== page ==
ConStruct
Welcome to the website of ConStruct, the consortium for structural biology in Heidelberg.

 

 

 

Mission

Structural biology has revolutionized our understanding of cellular architecture, and the function and mechanism of its components. ConStruct enhances interactions and exchange between Heidelberg groups with strong interests in structural biology. ConStruct HD bundles these activities to pursue integrated structural biology approaches to explore e.g. structures and dynamics of molecular machines and motors, supramolecular complexes, structural networks, and in unraveling their mode of action.

ConStruct is tightly linked with CellNetworks. ConStruct combines core expertise in crystallography, electron microscopy, NMR spectroscopy, computation, and structural biochemistry. It reaches out to promote interactions with other members of CellNetworks.

 

Organisation

ConStruct is shaped by its funding core members (J. Briggs, EMBL; B. Bukau, ZMBH; T. Carlomagno, EMBL; A. Meinhart, MPI; R. Russell, Bioquant; K. Scheffzek, EMBL; I. Schlichting, MPI; R. Schröder, CellNetworks / Bioquant; I. Sinning, BZH), who meet every two months after the ConStruct seminar. The initiative is headed and managed by I. Schlichting and R. Schröder. ConStruct is open to all interested parties, in particular the members of CellNetworks.

 


 

 

Members

 

Briggs Group - Enveloped viruses and coated vesicles – cryo-electron microscopy and tomography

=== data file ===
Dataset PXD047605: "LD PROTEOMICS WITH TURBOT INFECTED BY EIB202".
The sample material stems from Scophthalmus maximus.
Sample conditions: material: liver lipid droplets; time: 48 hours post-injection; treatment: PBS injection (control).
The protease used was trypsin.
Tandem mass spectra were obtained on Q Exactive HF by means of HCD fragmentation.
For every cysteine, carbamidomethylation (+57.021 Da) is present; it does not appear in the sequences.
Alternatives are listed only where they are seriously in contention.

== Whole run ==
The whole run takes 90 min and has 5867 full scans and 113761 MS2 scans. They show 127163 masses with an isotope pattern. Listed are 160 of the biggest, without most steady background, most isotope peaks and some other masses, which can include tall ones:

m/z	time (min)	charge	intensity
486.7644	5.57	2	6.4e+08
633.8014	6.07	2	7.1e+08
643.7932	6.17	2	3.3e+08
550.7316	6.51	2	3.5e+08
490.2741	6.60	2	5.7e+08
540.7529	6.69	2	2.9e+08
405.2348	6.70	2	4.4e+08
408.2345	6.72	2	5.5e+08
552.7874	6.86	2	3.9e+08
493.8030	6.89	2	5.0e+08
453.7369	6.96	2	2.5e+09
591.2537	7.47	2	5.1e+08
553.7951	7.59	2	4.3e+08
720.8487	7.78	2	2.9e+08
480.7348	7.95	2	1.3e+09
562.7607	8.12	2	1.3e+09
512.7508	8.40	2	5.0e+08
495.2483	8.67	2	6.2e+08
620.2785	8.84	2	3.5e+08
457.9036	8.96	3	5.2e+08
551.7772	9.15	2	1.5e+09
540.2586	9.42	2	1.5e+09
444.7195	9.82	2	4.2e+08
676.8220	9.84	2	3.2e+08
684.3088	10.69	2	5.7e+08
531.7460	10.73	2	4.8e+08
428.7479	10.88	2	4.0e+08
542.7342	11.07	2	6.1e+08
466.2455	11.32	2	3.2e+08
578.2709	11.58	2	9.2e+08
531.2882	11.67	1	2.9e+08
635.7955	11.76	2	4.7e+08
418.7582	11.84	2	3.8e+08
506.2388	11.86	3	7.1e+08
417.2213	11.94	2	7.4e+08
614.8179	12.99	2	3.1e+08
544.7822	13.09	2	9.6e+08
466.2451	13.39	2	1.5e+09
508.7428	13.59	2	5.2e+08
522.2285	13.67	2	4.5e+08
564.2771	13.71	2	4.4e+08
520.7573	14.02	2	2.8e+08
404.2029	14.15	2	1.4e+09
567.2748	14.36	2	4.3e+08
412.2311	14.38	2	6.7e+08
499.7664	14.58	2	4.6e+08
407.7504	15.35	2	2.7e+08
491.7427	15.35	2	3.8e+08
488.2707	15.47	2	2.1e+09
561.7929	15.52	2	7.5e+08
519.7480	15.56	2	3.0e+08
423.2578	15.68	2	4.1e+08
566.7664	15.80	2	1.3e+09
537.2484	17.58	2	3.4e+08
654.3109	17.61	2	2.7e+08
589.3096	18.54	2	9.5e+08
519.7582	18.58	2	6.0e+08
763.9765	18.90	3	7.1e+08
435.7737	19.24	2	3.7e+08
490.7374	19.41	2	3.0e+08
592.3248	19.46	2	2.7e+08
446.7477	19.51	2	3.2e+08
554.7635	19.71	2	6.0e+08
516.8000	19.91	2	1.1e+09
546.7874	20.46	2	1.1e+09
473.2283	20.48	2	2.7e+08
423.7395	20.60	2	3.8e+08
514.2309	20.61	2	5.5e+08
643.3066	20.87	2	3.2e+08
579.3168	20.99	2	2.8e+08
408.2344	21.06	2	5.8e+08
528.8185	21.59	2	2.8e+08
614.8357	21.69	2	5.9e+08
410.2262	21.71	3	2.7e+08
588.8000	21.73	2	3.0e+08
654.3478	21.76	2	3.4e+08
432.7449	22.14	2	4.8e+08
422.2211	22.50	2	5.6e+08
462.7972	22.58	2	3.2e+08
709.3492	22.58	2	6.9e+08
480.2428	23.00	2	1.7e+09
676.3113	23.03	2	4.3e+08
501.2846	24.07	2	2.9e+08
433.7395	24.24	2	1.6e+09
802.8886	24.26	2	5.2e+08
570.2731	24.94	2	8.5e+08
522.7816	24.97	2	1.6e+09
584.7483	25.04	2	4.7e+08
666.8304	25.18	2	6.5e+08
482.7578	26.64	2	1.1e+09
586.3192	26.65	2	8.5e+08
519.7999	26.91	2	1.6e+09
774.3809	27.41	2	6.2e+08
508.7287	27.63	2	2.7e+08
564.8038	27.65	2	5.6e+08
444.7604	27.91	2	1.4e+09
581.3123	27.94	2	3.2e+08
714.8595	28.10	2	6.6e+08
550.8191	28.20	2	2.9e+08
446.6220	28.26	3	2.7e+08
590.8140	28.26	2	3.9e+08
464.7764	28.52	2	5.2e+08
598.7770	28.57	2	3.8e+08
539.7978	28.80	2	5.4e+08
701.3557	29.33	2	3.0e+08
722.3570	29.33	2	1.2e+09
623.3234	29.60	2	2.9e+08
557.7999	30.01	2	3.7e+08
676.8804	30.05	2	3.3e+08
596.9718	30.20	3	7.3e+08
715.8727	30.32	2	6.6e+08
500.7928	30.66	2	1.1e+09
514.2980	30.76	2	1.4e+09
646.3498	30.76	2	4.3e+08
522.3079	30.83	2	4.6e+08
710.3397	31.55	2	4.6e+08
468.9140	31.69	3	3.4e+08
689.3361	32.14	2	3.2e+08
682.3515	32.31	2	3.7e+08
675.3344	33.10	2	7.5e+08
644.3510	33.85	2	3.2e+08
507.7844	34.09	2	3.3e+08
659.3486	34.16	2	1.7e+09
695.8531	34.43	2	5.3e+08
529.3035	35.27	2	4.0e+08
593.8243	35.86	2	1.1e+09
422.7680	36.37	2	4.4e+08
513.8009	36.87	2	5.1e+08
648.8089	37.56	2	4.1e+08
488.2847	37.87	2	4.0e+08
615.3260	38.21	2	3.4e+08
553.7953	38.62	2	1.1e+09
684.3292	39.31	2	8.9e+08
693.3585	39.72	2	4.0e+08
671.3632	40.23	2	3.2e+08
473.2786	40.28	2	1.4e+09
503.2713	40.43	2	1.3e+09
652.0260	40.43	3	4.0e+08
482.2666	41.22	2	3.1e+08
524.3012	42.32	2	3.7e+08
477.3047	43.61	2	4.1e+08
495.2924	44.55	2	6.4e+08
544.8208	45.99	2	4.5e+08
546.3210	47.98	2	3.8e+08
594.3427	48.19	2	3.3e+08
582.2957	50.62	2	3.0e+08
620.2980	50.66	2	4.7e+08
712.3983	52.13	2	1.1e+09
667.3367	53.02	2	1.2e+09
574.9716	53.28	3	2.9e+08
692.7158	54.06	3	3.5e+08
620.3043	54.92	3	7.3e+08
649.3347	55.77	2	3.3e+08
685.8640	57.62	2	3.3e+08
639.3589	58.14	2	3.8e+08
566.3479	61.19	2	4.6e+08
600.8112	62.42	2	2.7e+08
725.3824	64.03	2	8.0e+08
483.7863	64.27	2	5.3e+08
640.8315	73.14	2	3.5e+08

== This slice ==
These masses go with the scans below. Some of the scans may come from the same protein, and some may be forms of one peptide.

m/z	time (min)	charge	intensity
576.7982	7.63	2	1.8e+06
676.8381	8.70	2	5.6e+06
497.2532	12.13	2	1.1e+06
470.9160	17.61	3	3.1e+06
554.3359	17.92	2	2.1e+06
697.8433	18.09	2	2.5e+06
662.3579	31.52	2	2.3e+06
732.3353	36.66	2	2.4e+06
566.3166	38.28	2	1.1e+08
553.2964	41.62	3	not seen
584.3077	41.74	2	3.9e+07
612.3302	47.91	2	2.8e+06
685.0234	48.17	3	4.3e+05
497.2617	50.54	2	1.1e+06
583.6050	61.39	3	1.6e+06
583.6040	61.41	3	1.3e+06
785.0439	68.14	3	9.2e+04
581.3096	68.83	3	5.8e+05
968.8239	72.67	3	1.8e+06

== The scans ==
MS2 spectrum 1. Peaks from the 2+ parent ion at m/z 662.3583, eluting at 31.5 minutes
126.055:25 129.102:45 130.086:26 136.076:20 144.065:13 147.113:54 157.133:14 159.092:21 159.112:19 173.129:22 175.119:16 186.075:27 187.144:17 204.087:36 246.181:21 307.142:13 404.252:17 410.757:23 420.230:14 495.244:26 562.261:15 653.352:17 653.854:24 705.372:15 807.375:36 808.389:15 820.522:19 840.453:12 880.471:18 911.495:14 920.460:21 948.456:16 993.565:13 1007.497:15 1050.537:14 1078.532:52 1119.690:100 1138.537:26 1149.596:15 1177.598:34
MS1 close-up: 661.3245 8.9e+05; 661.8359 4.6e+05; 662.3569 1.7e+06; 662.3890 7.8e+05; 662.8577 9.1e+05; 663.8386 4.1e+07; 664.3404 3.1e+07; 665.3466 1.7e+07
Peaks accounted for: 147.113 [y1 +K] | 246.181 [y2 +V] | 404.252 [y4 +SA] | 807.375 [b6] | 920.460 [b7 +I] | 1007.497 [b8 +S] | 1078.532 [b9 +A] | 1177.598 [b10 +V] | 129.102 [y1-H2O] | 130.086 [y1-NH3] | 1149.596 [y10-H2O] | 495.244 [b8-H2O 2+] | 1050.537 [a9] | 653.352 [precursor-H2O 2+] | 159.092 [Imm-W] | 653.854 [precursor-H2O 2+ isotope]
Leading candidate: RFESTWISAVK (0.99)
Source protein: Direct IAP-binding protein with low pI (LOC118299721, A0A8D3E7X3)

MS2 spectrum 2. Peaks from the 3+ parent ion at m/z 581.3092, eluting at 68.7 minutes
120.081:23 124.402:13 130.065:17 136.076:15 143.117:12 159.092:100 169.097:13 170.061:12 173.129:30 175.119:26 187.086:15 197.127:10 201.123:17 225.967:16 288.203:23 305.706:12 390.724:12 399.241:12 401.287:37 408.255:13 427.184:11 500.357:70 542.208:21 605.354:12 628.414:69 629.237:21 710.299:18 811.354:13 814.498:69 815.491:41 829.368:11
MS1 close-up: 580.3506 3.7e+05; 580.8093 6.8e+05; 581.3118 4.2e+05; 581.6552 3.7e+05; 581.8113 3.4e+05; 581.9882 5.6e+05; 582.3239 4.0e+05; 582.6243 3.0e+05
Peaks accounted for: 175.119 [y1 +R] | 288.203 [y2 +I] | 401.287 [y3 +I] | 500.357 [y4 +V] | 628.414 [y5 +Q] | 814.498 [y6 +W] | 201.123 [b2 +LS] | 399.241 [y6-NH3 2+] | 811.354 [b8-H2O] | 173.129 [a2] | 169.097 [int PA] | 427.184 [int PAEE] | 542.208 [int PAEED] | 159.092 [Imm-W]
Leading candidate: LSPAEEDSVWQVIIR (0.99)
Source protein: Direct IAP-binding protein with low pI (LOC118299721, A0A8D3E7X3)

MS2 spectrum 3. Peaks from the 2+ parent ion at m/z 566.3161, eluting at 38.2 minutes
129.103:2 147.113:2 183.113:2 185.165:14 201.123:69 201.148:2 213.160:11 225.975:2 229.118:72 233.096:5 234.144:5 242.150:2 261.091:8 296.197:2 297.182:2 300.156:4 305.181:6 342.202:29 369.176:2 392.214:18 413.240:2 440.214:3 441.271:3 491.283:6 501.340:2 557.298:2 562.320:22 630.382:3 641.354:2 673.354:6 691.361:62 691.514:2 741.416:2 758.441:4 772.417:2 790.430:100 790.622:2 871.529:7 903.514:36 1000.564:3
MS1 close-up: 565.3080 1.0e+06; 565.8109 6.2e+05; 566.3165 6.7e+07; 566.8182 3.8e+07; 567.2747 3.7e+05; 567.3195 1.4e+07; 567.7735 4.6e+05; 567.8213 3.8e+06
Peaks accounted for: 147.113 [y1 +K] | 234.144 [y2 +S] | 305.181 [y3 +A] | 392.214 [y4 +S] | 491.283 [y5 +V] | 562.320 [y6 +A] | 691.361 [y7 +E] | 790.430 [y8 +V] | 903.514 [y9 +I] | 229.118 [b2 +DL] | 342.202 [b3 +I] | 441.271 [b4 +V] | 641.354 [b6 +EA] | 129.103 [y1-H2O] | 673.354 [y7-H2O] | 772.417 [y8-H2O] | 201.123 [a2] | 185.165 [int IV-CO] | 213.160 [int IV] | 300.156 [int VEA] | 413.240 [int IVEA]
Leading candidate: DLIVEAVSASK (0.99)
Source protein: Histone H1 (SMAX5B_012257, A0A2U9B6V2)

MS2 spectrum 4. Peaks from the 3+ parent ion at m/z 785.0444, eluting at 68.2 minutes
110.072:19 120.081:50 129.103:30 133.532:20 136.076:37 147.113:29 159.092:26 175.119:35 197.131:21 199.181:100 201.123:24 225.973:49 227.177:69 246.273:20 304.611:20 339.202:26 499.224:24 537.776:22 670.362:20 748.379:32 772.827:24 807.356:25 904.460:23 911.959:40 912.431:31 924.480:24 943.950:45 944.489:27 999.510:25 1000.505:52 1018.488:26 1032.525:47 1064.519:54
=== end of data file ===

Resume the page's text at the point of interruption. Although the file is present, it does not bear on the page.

Science

We are interested in the mechanisms of assembly and budding of enveloped viruses and coated vesicles. We aim to understand how proteins collect together the cargo of the virus or vesicle, and define and manipulate the shape of the membrane to cause budding. To explore these questions we are studying a range of different cellular and viral specimens using cryo-electron microscopy and tomography. A particular emphasis of our research is the structure and life-cycle of asymmetric membrane viruses such as HIV.

 

Methods

Cryo-electron microscopy and tomography techniques are particularly appropriate for studying vesicles and viruses because they allow membrane topology to be observed in the native state, while maintaining information about the structure and arrangement of associated proteins. Computational image processing and three-dimensional reconstructions are used to extract and interpret this information. We also have and interest in the development and optimization of novel microscopy and image processing methods, including those for correlative fluorescence and electron microscopy.